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IANS Review: ‘The Offer’: Makes you crave to revisit ‘The Godfather’

Los Angeles : This series, created by Michael Tolkin and developed by Tolkin and Leslie Greif, is based on Academy Award-winning producer Albert S. Ruddy’s experience of making the film ‘The Godfather’ which was adapted from Mario Puzo’s best-selling novel of the same name. Set in 1970, the series is exactly the type of chronicle that keeps film buffs glued to the screen, but at the same time, its lengthy narrative could keep non-ardent cinephiles at arms-length. The series begins with Ruddy (Miles Teller), a television programmer of Rand Corporation- striking a deal with Robert Evans (Matthew Goode), the CEO of Paramount Pictures, to produce the film. Paired with his all-knowing and perky assistant Bettye McCartt (Juno Temple), Ruddy assembles the team which includes; writer Mario Puzo (Patrick Gallo), the inexperienced indie director Frank Coppola (Dan Fogler), the promising actor Al Pacino (Anthony Ippolito), who no-one but Coppola wants, and the star actor – Marlon Brando (Justin Chambers). The series is narrated- from Ruddy’s point of view.


It tells us how a harried Ruddy dealt with Barry Lapidus (Colin Hanks) and Charles Bludhorn (Burn Gorman), the executives of Paramount Pictures parent company – Gulf & Western, and gangster Joe Colombo (Giovanni Ribisi). The plot, despite being bloated with Ruddy’s personal life and perspective, shows us how Ruddy is focused on making the best film possible despite inter-office politics and budgetary constraints. He also ensures that nobody is killed- by the real-life Mafias who had targeted the production due to the instigation of the insecure Frank Sinatra (Frank John Hughes). With dialogues like, “It was magic, real magic,” “If anything is easy, everyone would, do it,” “rewriting history, that is how we can deal with the horror,” or, ‘Nothing good comes out from anything safe,” the writing seems mundane and run-of-the-mill. Similar is the case of presenting the symmetrical structure of organised crime and Hollywood, the two parallel patronage systems with arcane languages, exaggerated expressions of loyalty, and hierarchies of tyrannical- leadership.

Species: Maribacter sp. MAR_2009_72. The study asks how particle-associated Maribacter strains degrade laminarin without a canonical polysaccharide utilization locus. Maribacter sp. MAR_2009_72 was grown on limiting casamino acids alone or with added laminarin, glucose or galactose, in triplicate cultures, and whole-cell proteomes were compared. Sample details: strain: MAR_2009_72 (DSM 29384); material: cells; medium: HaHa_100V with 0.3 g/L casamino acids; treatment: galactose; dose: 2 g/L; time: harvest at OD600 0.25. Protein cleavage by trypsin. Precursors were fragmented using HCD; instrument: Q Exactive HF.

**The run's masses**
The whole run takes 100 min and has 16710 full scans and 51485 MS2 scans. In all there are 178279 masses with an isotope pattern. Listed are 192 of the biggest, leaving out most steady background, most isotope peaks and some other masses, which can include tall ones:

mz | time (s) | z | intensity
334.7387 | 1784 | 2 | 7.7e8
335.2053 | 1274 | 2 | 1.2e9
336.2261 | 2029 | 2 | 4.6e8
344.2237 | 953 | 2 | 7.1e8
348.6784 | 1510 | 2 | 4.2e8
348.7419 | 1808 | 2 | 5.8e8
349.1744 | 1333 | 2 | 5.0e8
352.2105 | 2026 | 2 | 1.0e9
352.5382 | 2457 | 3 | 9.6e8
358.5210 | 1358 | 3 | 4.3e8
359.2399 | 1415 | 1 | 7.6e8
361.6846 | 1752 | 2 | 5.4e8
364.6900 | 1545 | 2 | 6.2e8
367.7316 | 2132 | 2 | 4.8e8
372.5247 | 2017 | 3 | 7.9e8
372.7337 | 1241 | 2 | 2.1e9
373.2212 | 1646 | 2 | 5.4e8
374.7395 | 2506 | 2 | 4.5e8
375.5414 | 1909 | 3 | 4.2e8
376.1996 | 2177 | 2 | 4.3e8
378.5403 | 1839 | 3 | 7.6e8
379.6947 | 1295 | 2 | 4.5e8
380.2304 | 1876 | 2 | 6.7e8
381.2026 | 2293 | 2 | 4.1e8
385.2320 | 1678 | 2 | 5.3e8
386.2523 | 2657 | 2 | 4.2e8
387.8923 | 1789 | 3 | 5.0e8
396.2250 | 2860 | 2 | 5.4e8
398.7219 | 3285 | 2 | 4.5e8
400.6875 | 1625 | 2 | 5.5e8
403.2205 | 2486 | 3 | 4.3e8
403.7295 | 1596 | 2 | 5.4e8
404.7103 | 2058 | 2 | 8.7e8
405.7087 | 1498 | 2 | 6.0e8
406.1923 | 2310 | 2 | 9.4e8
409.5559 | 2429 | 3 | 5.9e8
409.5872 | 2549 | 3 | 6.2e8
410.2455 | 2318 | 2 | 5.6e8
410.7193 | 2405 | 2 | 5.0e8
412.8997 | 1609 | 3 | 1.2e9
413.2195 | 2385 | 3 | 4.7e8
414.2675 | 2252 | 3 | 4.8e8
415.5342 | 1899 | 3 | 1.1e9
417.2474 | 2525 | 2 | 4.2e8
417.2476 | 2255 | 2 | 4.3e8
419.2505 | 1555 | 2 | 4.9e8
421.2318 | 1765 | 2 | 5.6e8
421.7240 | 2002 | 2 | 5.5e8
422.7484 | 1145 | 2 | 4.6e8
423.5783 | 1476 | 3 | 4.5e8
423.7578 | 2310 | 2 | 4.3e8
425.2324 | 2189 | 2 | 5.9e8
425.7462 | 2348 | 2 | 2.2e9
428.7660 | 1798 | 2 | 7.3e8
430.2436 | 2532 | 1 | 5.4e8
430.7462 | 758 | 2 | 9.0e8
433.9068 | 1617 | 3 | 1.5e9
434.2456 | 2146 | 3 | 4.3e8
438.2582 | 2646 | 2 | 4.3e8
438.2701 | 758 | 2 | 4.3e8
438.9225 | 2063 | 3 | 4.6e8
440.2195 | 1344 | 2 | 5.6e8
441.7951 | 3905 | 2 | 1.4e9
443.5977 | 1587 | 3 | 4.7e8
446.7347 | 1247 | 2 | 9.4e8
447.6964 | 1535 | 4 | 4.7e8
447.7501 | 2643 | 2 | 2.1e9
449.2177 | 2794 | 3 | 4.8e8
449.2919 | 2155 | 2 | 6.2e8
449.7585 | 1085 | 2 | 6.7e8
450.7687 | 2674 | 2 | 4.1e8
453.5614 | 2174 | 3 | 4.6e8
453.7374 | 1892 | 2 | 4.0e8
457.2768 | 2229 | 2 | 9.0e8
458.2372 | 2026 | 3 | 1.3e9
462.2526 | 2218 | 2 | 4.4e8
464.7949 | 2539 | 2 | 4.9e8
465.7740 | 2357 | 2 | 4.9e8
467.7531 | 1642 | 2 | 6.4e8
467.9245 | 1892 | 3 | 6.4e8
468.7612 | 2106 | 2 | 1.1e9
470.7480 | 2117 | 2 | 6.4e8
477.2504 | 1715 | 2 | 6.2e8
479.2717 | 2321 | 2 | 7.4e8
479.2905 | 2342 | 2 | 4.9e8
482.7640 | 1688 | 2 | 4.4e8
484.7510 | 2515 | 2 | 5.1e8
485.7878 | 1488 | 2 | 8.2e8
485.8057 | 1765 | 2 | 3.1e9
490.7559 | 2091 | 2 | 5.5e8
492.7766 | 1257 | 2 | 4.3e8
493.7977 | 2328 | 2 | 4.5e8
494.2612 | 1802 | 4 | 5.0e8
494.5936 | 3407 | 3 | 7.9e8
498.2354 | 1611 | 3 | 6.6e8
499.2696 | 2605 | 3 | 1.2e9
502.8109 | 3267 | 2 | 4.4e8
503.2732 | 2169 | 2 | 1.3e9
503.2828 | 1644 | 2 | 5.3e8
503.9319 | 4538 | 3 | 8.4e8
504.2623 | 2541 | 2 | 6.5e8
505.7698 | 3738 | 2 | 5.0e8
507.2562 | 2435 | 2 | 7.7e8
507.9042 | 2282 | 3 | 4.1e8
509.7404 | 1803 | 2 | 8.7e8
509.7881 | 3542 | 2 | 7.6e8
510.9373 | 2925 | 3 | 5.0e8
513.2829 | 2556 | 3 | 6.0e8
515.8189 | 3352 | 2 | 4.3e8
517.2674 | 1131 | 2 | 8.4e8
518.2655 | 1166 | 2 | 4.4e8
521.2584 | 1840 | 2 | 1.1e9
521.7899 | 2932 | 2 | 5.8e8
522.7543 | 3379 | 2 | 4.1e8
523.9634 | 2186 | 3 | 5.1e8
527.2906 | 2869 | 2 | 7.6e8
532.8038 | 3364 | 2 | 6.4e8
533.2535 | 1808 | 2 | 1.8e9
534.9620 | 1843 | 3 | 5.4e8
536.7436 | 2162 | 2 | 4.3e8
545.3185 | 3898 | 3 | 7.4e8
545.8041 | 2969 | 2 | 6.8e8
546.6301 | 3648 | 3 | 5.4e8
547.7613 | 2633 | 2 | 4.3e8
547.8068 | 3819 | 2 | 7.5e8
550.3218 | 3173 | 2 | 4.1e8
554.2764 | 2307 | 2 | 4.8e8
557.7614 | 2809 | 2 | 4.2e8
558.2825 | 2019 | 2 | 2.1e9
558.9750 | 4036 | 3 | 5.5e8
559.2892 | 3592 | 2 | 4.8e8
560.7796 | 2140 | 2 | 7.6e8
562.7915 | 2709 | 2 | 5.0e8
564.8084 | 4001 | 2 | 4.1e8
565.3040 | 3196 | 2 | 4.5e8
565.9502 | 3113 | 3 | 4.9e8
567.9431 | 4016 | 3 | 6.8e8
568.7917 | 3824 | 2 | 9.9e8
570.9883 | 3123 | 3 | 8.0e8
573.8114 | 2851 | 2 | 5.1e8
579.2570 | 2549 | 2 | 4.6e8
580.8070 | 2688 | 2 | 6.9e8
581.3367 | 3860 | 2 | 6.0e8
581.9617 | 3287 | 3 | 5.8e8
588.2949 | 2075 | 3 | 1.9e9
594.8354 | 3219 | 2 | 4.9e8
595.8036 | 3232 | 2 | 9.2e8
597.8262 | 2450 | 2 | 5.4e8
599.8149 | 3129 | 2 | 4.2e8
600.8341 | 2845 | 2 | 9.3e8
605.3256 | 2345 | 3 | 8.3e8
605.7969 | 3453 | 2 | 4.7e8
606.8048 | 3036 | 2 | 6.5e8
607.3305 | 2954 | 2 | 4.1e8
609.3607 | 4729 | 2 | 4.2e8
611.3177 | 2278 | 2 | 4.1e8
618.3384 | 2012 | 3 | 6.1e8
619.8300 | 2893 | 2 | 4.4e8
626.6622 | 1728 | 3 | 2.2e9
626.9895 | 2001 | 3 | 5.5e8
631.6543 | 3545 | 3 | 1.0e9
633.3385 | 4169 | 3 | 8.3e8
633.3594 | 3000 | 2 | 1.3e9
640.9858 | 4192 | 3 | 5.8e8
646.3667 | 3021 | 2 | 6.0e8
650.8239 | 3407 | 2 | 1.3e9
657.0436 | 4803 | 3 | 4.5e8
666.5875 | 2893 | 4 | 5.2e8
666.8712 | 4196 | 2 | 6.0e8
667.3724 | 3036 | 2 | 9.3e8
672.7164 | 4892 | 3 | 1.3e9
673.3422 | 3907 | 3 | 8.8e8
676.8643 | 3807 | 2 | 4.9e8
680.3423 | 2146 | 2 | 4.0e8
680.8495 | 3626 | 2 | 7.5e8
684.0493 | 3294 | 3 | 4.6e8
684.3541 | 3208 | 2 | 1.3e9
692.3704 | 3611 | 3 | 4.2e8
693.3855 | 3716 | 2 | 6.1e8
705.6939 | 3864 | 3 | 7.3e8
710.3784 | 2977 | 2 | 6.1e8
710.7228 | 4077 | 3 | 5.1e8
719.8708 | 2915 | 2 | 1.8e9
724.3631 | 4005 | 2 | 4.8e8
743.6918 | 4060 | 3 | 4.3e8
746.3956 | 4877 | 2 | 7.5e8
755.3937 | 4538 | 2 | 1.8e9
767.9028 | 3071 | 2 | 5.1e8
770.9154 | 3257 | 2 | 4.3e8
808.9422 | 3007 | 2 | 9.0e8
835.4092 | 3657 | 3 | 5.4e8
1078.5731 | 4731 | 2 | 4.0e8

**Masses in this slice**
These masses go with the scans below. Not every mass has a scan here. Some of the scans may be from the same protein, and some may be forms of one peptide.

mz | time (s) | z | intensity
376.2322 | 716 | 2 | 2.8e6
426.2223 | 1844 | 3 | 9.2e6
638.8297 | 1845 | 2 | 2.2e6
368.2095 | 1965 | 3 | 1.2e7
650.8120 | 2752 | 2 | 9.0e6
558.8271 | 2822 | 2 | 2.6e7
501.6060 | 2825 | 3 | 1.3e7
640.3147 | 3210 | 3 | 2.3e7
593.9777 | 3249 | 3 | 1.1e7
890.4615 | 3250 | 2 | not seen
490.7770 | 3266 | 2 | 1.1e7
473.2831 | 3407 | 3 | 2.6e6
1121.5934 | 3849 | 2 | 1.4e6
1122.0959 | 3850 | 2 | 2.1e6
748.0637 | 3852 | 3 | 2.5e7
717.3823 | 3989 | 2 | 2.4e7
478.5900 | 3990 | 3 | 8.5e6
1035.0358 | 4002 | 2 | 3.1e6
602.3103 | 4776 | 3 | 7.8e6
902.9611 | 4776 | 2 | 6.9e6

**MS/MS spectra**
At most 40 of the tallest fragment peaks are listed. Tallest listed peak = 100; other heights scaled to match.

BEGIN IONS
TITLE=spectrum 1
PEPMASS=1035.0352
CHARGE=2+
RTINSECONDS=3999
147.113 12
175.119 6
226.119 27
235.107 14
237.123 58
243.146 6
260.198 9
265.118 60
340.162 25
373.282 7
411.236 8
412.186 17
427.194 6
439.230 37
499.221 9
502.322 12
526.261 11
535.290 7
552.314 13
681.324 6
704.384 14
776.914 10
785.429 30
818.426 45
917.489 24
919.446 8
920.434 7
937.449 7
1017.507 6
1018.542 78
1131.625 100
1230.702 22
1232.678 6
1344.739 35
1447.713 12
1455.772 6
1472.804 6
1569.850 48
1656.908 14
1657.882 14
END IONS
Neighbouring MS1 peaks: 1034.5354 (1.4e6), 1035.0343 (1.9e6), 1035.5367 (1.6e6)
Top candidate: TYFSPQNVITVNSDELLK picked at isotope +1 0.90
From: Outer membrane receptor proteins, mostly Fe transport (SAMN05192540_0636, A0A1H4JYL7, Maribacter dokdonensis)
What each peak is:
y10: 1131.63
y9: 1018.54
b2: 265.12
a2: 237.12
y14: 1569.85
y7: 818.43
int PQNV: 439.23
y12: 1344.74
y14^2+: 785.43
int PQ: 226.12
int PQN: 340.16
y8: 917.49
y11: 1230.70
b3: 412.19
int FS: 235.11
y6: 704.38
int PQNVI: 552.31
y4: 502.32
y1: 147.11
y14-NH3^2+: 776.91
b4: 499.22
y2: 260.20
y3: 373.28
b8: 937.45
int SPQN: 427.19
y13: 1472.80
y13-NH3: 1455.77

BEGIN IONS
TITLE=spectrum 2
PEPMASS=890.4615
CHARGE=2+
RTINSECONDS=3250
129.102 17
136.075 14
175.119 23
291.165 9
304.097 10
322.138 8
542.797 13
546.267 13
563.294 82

]Miles Teller, as the central character Ruddy is engaging despite him being overshadowed- by far more engaging performances around him. The rest of the cast are earnest, and they deliver their chops to the best of their abilities. They all shine in their respective roles. But the most noteworthy among them is Juno Temple as Bettye McCart. She is a live-wire actor who owns every scene she is in. The series does not boast of any artistic brilliance but is mounted on a grand scale with aplomb, giving us a fair- insight into the preproduction, shoots, and post-production of the film, and like the film itself, the series feels like an “experience”. Overall, the series makes you crave to revisit the 1972 released film – ‘The Godfather’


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